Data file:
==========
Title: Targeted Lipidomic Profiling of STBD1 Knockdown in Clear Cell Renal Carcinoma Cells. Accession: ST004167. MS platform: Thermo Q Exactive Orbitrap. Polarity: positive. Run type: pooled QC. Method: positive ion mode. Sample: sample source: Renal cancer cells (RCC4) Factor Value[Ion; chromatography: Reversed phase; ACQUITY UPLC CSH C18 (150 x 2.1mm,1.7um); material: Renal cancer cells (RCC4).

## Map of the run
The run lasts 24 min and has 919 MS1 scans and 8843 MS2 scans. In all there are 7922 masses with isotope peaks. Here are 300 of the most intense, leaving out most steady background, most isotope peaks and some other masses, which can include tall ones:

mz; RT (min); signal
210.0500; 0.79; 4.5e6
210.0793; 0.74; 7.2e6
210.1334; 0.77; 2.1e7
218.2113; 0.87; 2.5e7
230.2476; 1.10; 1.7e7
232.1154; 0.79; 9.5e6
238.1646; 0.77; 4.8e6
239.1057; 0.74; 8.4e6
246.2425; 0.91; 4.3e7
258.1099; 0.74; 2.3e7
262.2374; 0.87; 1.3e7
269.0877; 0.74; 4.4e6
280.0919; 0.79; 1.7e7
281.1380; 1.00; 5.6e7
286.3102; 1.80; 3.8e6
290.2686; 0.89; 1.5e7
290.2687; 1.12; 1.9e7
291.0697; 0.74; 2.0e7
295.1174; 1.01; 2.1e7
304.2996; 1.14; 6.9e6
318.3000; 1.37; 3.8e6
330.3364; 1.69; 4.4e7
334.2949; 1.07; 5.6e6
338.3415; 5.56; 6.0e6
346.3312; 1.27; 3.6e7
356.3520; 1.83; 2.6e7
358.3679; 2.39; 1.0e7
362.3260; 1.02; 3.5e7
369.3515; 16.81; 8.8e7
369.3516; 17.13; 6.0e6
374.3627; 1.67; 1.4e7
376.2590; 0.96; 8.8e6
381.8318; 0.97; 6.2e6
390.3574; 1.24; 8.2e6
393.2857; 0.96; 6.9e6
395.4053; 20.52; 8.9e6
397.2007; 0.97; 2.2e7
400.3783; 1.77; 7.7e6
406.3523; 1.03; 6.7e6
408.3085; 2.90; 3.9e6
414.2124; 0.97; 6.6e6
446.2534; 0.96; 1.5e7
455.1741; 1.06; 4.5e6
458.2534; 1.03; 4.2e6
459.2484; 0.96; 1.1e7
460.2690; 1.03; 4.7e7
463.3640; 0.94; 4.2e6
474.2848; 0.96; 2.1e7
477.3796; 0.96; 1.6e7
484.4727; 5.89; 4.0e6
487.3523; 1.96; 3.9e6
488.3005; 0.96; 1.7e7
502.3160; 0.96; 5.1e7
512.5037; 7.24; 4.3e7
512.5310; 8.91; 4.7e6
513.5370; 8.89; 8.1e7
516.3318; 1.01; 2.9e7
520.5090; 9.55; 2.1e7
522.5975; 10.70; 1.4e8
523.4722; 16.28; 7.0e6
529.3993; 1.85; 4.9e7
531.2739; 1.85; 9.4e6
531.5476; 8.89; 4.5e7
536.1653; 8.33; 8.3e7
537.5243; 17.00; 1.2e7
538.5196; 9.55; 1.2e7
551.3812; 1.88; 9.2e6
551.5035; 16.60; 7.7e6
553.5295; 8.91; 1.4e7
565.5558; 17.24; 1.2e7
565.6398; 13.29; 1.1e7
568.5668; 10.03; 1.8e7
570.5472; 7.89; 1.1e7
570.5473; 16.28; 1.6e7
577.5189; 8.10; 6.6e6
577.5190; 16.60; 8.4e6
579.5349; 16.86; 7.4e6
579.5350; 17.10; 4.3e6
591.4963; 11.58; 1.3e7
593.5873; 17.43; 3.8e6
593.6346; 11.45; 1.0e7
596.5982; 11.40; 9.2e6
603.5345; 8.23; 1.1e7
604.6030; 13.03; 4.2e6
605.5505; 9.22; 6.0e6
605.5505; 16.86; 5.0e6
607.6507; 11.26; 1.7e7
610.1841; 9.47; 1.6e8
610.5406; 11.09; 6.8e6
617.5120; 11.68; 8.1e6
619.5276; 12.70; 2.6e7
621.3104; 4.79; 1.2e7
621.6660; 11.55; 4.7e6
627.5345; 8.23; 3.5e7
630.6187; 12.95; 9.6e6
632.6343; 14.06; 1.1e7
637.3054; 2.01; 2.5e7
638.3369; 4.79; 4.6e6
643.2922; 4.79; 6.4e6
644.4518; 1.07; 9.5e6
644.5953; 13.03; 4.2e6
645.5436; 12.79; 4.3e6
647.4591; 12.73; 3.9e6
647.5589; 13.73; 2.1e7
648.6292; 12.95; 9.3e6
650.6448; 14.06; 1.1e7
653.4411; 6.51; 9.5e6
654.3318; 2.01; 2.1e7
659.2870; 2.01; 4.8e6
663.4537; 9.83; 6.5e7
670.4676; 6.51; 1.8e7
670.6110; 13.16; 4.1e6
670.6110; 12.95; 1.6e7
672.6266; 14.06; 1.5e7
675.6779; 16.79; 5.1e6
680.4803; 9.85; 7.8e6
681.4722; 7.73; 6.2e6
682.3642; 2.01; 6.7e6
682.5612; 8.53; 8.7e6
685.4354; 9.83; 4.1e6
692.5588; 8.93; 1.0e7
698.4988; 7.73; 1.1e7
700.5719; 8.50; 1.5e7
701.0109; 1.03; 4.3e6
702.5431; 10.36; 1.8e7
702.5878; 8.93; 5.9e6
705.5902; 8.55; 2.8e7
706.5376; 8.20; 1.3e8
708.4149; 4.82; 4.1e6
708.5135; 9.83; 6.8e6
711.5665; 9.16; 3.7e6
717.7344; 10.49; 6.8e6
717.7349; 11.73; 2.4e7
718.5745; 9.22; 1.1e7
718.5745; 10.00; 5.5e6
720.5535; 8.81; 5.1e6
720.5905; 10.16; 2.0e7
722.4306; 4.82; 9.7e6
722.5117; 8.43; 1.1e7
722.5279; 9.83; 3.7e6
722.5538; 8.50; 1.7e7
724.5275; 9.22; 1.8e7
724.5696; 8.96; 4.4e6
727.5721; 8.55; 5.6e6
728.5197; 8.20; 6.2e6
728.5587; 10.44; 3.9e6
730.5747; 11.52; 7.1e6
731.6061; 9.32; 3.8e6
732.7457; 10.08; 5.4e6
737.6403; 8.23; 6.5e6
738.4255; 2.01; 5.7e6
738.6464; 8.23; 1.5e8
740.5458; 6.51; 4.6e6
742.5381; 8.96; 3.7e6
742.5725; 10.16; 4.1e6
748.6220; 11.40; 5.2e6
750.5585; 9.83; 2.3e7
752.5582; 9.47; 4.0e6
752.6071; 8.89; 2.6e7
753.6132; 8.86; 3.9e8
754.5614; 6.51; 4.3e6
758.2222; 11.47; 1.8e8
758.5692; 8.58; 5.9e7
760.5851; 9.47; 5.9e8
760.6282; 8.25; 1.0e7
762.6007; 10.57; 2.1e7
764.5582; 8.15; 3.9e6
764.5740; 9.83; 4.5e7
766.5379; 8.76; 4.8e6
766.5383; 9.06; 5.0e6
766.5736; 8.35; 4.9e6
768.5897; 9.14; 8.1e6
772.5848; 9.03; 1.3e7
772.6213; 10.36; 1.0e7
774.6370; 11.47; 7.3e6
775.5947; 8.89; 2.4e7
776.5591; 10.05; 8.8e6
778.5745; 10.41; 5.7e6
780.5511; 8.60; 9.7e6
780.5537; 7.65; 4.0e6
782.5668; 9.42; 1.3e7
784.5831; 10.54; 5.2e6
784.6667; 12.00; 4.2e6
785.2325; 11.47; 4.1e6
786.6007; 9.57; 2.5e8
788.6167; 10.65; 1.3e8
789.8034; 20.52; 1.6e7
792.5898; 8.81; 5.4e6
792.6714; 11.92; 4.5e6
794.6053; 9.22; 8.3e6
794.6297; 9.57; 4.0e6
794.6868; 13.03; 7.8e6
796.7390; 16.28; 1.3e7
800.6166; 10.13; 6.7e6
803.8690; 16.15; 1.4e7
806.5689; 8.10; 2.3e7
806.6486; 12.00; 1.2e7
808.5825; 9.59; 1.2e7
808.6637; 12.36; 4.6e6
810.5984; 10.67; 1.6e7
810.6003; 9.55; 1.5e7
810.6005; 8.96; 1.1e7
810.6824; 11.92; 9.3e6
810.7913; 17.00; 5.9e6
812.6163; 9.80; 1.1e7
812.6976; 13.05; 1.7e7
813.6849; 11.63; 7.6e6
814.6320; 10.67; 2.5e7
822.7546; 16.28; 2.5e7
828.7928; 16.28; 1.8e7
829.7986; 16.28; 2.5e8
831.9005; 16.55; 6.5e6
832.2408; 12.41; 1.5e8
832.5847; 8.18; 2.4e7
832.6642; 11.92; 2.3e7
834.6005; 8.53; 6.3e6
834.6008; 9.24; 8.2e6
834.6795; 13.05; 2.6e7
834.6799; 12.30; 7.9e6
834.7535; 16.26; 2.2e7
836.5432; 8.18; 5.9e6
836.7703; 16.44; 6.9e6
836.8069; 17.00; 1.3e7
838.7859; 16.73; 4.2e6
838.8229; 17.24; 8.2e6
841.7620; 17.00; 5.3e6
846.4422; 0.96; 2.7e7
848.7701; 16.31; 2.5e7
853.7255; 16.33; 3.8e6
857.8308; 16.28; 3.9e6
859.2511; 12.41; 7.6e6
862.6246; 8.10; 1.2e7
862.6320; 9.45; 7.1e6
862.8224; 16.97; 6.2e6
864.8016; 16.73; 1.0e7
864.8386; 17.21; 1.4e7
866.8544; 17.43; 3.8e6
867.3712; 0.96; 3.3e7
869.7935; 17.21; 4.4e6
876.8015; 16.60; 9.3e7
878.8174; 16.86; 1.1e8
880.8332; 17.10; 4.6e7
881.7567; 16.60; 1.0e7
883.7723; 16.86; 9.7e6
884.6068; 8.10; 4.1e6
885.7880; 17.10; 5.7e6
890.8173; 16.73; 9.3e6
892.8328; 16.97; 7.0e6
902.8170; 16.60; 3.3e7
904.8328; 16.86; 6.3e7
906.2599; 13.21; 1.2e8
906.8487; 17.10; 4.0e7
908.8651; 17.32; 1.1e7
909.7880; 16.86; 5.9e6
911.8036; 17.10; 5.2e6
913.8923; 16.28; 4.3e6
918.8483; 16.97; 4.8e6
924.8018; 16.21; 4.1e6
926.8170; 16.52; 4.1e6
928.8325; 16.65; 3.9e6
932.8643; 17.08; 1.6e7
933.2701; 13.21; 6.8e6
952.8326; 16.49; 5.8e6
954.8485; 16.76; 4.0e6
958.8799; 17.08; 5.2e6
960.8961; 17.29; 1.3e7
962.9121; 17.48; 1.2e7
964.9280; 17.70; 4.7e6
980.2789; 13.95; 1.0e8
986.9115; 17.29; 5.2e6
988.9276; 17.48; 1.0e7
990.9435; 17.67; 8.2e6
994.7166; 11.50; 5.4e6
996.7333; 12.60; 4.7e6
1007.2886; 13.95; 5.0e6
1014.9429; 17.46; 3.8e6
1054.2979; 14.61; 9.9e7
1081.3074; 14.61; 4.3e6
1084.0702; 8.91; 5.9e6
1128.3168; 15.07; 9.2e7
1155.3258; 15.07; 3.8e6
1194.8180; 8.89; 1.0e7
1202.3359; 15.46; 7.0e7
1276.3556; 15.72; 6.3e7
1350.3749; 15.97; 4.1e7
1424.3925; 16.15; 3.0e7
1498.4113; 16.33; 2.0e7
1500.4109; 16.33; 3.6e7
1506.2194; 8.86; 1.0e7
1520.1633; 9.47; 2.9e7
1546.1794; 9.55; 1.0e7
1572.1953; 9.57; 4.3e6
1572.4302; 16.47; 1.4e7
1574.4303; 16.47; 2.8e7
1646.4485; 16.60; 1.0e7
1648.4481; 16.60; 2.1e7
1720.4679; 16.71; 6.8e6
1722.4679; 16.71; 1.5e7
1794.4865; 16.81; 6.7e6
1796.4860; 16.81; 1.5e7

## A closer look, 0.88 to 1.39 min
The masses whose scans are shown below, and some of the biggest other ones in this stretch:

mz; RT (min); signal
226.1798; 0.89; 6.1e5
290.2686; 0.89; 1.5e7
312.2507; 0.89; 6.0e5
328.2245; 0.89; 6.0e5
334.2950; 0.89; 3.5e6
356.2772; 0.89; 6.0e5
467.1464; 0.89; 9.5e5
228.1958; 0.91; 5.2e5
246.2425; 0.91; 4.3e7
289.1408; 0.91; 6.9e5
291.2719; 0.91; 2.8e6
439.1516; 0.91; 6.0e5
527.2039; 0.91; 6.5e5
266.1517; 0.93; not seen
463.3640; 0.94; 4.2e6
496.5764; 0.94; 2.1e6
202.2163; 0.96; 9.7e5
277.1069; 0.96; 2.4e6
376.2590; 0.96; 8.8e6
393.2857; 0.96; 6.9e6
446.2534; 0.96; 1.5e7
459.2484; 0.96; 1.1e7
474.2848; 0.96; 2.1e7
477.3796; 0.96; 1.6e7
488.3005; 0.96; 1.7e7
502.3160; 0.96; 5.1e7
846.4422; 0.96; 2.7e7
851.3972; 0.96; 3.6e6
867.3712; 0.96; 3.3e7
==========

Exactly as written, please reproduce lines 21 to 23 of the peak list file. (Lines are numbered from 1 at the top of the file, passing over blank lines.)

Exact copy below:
290.2687; 1.12; 1.9e7
291.0697; 0.74; 2.0e7
295.1174; 1.01; 2.1e7